The best-selling Israeli-British cookbook author and restaurateur Yotam Ottolenghi gets as much of a thrill out of a kerbside pho stall in Vietnam as he does a Michelin-starred restaurant.
When I was growing up in Jerusalem, my family [father Michael, mother Ruth, sister Tirza and brother Yiftach] and I would go quite often to Jericho, a beautiful little town by the Dead Sea. Because Jericho is downhill from Jerusalem, we’d sometimes go by bike, riding down the hill, which would take a good hour.
One of my best memories from Jericho is the smell of its famous orange groves. The oranges weren’t that great for eating – they were full of pips – but they made the most delicious, floral-scented juice. Then we’d have an incredible spread of salads with aubergines and fresh vegetables and dips, in true Palestinian/Lebanese style.
I remember a small glass plate with a beautiful tahini sauce on it, which was made with tahini paste, lemon juice, garlic and some salt then sprinkled with a bit of parsley. That’s all that went into it. But the quality of the tahini was so good. I know a lot of people don’t really “get” tahini but once you’ve had a really great one, you’re converted.
I was living in Amsterdam the first time I ate in a high-end restaurant, the then two Michelin-starred De Karmeliet in Bruges, Belgium, which has since closed. It was the most incredible meal I’d ever eaten in my life. I grew up having great food as a child, both at home and in restaurants – I was very spoiled like that – but I’d never had food so refined and well prepared.
When we walked in, it was dimly lit. There was a wine case on the back wall and a beautiful flower arrangement. There were crisp tablecloths and Dutch or Flemish artwork on the walls. The silverware was perfect. It makes me sound very coarse but I’d never experienced that level of refinement in a restaurant before, right down to the crockery and the tableware.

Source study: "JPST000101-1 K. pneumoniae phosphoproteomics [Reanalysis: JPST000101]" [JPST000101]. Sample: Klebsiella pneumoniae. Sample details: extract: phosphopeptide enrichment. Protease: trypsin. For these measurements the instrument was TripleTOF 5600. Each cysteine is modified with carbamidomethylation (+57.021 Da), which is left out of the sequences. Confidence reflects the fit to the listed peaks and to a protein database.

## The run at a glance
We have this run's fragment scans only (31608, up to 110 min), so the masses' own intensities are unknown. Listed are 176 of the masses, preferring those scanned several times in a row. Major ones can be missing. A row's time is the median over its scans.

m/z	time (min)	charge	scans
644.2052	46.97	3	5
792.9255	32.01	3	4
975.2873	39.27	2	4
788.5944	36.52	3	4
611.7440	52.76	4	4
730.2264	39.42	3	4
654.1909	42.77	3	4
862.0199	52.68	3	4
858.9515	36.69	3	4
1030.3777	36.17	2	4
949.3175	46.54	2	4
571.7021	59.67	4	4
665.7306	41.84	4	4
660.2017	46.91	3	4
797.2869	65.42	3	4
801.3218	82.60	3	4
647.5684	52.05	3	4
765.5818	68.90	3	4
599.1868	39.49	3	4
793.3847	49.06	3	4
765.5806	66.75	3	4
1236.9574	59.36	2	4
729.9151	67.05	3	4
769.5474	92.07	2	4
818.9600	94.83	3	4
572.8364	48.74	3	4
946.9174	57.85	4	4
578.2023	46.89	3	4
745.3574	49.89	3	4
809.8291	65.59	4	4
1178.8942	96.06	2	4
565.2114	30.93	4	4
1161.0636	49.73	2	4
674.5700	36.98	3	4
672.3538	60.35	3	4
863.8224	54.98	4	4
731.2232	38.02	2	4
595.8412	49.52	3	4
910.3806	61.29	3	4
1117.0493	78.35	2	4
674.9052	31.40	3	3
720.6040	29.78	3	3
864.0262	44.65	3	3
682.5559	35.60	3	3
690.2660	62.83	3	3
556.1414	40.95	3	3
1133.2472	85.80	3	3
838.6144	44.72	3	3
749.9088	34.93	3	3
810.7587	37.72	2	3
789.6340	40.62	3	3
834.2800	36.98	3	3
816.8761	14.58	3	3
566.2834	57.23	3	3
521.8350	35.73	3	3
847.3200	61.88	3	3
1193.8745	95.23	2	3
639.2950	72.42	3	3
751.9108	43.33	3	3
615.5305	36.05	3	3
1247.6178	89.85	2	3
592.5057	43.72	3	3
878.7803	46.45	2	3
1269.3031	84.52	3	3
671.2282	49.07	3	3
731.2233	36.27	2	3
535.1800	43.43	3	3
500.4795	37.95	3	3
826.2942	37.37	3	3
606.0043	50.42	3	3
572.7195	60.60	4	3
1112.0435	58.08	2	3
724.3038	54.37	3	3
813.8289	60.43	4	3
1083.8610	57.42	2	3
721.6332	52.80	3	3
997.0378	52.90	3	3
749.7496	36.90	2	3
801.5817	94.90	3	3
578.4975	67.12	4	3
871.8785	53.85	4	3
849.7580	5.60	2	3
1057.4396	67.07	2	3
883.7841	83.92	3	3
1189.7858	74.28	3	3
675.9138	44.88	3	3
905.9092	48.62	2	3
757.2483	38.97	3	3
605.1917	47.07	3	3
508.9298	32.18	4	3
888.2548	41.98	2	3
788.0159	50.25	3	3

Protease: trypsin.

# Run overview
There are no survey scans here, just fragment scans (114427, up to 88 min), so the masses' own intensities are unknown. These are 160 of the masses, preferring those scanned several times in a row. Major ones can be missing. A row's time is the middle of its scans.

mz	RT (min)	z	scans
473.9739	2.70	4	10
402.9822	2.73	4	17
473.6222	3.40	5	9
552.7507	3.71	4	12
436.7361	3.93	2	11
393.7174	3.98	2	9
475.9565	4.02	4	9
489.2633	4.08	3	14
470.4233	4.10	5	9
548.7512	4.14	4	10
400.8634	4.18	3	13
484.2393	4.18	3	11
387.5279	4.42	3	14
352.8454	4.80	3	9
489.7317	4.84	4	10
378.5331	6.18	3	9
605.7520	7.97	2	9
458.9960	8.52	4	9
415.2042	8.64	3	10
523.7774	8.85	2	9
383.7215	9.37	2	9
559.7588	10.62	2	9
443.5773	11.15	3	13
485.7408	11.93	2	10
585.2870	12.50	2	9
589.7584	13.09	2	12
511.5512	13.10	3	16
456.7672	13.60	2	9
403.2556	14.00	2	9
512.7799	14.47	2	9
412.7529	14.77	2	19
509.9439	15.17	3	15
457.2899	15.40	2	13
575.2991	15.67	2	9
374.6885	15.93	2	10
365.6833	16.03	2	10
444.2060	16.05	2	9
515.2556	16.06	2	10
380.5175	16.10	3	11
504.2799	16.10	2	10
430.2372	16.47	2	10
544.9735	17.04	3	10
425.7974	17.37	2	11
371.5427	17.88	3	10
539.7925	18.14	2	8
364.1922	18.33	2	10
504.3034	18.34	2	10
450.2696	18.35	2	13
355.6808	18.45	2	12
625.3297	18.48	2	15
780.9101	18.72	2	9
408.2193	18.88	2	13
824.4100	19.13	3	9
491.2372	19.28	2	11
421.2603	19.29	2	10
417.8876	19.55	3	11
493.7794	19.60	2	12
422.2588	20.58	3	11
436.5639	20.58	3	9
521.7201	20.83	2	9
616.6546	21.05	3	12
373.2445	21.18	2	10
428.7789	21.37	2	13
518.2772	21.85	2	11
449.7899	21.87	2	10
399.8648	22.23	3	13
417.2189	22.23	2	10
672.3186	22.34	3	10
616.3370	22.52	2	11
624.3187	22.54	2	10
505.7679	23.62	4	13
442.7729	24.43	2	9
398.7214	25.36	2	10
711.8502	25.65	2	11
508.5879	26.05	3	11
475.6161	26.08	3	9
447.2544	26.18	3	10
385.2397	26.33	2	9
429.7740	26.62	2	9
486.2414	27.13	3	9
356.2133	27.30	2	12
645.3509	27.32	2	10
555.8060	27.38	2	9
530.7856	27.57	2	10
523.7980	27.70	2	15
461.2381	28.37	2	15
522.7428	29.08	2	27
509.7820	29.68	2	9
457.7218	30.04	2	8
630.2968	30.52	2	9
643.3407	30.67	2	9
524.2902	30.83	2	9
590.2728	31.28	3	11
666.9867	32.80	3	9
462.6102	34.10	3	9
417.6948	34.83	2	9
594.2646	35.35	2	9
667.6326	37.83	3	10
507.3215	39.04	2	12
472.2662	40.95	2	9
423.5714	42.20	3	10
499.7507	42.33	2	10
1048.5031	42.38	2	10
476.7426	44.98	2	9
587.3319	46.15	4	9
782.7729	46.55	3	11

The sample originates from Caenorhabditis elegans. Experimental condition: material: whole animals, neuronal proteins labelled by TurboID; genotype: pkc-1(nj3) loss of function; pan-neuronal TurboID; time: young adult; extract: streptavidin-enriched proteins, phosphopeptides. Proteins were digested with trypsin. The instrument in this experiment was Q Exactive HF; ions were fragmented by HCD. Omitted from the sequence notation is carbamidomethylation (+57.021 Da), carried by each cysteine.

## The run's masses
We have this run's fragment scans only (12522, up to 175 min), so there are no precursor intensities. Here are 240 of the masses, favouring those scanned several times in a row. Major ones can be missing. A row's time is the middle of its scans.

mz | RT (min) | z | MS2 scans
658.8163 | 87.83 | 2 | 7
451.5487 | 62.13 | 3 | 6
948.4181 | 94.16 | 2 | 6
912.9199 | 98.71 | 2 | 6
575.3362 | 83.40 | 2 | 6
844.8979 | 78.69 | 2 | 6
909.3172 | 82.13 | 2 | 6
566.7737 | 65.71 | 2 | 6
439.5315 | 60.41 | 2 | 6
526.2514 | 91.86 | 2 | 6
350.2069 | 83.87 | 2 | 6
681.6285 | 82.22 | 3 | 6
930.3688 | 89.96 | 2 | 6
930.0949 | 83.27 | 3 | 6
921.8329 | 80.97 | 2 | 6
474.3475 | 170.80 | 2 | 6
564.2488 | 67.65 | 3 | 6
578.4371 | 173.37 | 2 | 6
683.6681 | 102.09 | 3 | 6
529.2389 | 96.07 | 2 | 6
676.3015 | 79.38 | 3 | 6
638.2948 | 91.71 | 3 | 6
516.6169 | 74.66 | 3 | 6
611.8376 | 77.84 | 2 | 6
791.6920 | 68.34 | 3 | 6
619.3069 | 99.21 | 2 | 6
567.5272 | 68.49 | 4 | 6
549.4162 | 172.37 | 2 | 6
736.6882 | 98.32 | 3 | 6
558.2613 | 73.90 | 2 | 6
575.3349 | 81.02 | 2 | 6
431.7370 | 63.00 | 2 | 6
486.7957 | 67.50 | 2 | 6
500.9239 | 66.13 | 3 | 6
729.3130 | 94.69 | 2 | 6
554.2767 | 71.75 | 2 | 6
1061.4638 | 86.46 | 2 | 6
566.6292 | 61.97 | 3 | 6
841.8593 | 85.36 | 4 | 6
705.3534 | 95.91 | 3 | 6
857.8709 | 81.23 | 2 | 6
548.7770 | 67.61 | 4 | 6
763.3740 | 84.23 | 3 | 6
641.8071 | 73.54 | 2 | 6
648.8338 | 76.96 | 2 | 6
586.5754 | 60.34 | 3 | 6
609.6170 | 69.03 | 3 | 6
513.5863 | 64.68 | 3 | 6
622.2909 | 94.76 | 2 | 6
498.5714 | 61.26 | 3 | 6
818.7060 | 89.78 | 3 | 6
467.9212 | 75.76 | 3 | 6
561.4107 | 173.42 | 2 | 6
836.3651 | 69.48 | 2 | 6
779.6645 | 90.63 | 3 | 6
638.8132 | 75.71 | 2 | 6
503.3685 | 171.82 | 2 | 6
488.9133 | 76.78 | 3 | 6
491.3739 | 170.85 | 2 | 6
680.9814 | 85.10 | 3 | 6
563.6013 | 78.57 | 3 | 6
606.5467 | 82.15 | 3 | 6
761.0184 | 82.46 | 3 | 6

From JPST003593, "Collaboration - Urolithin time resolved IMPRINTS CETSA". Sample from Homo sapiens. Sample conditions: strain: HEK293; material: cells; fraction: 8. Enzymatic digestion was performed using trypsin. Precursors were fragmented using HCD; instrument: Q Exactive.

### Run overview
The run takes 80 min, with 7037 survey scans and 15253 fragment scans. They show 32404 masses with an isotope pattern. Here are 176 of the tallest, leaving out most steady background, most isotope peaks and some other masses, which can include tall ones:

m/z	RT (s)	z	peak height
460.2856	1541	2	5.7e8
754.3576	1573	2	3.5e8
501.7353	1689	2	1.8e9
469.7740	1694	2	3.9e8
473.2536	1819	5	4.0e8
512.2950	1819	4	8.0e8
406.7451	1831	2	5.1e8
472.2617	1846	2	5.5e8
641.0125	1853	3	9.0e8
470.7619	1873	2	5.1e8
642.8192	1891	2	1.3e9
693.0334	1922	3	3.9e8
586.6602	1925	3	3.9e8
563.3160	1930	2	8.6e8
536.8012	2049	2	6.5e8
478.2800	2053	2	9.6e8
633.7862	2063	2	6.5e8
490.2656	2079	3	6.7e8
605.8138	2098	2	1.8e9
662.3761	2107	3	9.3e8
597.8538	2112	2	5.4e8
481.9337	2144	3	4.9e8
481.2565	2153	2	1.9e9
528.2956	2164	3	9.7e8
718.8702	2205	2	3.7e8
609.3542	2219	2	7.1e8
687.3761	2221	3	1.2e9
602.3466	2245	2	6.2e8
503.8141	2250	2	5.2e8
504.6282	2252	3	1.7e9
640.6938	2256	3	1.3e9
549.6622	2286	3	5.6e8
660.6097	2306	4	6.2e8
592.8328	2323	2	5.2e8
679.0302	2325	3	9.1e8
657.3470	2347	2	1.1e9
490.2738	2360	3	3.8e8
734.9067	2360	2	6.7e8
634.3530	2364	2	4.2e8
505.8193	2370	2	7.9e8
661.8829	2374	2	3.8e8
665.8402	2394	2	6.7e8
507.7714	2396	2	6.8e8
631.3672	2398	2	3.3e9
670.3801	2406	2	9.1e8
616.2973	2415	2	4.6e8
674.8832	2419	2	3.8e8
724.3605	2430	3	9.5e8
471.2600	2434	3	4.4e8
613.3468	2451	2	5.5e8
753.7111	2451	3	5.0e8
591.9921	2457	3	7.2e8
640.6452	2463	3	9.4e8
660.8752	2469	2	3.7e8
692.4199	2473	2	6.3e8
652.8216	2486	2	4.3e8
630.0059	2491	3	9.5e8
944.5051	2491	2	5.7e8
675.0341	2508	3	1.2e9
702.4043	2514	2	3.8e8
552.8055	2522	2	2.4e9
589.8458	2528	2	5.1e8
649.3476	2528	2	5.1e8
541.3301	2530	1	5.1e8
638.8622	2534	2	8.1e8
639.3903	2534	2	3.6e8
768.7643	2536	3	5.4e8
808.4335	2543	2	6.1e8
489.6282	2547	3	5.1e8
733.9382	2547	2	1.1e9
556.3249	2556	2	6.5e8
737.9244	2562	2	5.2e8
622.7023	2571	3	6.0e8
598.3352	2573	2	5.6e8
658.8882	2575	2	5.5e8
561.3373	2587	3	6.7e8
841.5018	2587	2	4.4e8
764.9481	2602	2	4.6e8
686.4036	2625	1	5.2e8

There was a delicious amuse-bouche and our main course was rabbit with blackberries – it was rich and beautiful. Then there was a trolley with about 18 types of cheese. The degree of knowledge the waiters had about them was impressive.
I’d never spent so much money on a meal. I was really excited to be there and I tried hard to fit in, to dress up like a serious person! It was completely different to anything that I’d experienced before, like walking into another world. It was very special.
I went to Vietnam for the first time about 10 years ago with a good friend and we spent four or five days walking around Hanoi and soaking up the atmosphere. We’d sit down – literally on the kerb on tiny stools – and eat at these roadside restaurants that were part of someone’s family home.
I’d had Vietnamese food before but I’d never had it in Vietnam. It was so different. We had a kind of pho with these very thin slices of beef that were dropped in raw and braised in the soup itself. There was this amazing array of herbs: coriander, shiso and different kinds of mint. A delicious meal in the simplest surroundings.
I remember we were sitting there and not caring about anything – even though there was something like sewage running down the gutter. You don’t care. It was so vibrant and beautiful.